The Akebono handpan scale is a pentatonic scale obtained from the traditional Japanese diatonic scale In. The ethnomusicologist Fumio Koizumi explains how Japanese pentatonic scales can be interpreted as formed by two sets of three notes (repeating the tonic in the upper octave).
The pentatonic scale resulting from the In is the miyako-bushi scale, and it is used in traditional Japanese instruments such as the koto and the shamisen. The miyako-bushi scale is the scale of the handpan Akebono family, and it is composed by two groups featuring the following degree structure:
First group: 1 – b2 – 4
Second group: 5 – b6 – 1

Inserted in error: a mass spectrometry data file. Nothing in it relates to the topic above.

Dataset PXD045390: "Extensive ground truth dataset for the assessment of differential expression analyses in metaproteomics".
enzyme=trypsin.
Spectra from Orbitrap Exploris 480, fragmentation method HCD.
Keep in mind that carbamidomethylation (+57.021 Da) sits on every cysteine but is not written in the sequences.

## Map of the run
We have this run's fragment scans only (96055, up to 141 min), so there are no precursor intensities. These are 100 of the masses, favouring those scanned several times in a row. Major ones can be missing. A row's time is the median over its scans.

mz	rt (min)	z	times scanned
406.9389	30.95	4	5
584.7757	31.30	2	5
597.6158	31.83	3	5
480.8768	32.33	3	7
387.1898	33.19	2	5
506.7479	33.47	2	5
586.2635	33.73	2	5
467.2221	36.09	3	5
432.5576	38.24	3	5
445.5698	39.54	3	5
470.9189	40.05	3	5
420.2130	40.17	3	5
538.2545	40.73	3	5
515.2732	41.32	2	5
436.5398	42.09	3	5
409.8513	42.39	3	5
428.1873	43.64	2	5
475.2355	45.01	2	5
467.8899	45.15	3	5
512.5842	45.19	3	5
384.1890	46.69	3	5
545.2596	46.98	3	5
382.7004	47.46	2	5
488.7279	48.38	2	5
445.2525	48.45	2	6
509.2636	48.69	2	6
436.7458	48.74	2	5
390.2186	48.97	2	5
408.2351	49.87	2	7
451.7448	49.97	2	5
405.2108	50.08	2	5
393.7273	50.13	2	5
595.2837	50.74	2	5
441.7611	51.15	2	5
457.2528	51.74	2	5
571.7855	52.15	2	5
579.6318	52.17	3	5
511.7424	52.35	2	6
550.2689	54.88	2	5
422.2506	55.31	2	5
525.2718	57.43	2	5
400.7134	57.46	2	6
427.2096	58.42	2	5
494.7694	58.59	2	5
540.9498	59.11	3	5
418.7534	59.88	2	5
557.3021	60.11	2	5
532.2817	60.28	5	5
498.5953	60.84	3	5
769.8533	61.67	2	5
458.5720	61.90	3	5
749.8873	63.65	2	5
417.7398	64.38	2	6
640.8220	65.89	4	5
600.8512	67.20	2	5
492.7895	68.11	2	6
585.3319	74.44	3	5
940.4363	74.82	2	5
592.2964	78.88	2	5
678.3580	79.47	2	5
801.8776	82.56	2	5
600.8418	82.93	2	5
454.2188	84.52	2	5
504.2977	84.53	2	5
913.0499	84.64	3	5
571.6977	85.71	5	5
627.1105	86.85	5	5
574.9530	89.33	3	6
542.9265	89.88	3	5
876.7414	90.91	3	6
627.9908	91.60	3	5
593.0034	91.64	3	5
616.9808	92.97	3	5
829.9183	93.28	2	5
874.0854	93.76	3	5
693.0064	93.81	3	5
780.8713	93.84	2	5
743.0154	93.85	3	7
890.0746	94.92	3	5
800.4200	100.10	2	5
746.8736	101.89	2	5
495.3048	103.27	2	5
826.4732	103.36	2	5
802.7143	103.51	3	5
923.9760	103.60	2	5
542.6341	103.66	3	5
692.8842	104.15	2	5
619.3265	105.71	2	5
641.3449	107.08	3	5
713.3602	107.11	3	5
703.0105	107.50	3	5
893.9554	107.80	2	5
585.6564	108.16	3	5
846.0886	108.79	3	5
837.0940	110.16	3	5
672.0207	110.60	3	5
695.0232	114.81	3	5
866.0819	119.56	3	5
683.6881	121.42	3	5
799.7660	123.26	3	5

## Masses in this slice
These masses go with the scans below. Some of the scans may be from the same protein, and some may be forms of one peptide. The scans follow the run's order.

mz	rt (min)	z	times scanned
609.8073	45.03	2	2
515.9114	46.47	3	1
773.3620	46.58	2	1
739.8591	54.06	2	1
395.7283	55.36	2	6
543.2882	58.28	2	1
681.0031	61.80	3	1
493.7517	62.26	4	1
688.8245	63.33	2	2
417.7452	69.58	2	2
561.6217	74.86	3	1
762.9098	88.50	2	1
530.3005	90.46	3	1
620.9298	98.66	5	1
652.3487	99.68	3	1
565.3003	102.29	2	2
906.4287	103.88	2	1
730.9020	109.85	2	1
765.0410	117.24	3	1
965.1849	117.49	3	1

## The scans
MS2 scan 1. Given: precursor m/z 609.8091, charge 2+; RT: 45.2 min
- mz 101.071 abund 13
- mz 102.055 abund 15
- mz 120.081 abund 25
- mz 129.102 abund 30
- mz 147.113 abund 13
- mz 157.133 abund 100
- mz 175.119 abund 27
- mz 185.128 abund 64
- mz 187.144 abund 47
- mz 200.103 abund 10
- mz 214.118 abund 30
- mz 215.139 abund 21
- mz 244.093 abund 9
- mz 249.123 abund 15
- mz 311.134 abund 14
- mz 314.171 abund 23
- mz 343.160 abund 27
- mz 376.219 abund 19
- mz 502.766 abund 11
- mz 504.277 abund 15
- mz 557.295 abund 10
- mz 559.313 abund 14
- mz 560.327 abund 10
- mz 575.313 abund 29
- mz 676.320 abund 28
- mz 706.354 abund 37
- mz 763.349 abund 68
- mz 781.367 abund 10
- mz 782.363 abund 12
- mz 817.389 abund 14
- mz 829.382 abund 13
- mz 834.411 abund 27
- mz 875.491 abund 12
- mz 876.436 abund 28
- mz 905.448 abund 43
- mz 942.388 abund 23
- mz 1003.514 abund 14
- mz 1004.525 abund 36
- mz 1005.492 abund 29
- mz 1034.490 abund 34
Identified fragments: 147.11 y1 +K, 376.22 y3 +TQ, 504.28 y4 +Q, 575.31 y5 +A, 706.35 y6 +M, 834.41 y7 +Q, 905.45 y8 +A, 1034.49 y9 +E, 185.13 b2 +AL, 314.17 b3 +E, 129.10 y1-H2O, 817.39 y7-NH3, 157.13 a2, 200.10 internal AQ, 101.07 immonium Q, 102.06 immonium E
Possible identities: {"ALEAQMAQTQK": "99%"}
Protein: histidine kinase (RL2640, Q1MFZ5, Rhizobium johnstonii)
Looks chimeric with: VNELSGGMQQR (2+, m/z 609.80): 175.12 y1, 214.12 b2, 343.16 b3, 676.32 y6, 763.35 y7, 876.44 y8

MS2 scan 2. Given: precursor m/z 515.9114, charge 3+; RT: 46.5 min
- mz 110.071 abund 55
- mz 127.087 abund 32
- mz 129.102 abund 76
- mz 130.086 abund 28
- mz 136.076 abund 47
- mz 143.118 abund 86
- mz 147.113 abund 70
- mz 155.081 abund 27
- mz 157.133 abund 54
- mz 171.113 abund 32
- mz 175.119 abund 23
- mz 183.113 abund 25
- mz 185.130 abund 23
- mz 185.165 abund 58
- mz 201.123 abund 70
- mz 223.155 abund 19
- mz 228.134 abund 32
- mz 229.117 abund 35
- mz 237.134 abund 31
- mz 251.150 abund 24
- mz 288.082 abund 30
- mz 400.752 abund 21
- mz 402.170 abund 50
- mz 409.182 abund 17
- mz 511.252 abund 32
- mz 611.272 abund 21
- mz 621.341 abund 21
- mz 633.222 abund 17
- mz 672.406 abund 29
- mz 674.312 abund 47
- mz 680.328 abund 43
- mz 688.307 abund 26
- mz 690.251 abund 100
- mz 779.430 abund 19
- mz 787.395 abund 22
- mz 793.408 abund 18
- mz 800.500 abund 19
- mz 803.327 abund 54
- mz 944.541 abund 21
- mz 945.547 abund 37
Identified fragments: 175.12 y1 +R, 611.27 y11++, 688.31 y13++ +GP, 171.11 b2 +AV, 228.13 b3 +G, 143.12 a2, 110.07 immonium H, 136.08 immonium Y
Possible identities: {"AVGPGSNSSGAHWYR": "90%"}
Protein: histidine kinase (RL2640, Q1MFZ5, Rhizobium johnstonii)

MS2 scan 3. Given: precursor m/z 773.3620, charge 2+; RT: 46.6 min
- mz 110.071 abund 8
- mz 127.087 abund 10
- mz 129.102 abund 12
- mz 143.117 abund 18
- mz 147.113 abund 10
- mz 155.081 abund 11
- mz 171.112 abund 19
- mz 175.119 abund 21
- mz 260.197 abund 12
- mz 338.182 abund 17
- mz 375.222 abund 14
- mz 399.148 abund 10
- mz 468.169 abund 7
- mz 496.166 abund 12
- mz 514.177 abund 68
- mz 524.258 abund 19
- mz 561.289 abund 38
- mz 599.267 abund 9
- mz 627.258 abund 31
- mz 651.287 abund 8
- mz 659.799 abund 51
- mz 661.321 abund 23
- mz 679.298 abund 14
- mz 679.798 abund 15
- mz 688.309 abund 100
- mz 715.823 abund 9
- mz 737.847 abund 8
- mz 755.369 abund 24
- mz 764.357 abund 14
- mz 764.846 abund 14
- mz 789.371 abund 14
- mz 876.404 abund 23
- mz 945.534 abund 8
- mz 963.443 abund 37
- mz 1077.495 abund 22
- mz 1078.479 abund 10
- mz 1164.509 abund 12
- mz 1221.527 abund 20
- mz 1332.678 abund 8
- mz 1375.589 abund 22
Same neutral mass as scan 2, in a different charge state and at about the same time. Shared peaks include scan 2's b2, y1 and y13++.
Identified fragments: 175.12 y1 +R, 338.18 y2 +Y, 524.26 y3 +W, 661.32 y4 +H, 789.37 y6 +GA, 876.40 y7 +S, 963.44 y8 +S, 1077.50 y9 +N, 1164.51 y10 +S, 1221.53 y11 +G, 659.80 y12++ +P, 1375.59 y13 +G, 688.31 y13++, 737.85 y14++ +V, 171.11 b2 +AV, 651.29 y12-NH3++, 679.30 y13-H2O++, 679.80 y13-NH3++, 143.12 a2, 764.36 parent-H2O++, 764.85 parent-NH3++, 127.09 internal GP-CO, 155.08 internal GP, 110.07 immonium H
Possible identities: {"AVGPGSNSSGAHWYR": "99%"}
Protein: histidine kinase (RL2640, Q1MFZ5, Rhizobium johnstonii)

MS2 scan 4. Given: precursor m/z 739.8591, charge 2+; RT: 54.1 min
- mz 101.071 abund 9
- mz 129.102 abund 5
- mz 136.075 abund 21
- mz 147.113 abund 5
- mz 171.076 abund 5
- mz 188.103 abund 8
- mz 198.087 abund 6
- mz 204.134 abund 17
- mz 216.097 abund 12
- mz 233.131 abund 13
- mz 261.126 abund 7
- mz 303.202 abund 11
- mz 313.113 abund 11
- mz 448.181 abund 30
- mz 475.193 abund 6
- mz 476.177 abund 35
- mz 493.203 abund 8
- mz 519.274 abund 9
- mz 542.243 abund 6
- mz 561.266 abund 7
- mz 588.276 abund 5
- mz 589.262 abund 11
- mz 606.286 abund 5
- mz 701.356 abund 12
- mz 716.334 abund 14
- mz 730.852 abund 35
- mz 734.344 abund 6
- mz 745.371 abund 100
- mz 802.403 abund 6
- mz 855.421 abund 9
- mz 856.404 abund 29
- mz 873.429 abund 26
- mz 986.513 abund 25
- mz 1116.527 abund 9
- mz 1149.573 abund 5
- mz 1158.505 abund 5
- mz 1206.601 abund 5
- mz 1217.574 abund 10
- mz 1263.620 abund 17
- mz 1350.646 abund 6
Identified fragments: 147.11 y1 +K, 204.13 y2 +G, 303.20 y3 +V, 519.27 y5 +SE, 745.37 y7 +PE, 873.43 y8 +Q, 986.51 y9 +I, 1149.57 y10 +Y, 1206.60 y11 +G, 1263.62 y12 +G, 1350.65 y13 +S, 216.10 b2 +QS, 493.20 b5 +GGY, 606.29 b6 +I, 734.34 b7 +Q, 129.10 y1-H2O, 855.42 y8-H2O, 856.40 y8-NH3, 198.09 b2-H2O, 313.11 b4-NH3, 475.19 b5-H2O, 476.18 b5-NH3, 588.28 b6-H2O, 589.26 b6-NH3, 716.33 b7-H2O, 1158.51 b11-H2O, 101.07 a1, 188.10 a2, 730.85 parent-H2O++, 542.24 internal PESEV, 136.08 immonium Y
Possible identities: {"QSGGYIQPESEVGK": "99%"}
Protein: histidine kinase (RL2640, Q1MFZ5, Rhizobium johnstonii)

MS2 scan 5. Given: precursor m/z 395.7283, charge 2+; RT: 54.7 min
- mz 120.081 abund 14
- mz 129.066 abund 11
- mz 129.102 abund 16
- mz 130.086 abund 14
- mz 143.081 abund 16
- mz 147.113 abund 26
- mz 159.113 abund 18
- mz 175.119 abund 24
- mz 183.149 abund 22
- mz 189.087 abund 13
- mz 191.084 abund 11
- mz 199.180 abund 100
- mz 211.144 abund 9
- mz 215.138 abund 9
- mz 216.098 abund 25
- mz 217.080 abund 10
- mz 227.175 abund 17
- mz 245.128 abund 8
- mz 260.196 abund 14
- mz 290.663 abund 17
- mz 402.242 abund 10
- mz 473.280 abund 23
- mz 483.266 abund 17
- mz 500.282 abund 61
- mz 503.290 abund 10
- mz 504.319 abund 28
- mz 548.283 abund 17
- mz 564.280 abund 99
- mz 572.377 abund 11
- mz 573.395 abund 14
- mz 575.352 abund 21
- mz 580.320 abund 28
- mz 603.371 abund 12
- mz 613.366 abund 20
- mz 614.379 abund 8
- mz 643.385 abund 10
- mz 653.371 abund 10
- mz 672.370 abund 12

Such note groups are characterized by minor-second intervals between the first and the second note of the group, and a perfect fourth between the first and the last note in the group. In some interpretations, the miyako-bushi scale is considered as a mode of the Japanese Hirajoshi scale.
In this handpan version, the ding is the root of the scale, followed by the fourth and the fifth, defining the limits of the two three-note groups and introducing its mood. The result is a deep and hypnotic scale, an introspective immersion in the oriental sound of this music scale.
– D/ G A Bb D Eb G A Bb *
– E/ A B C E F A B C *
– F/ Bb C Db F Gb Bb C Db *
* The 8 notes version is also available, please contact us for more information
Youtube video by MusicTheoryForGuitar: The Simple Theory Of Japanese Music Scales [Pentatonics, Guitar]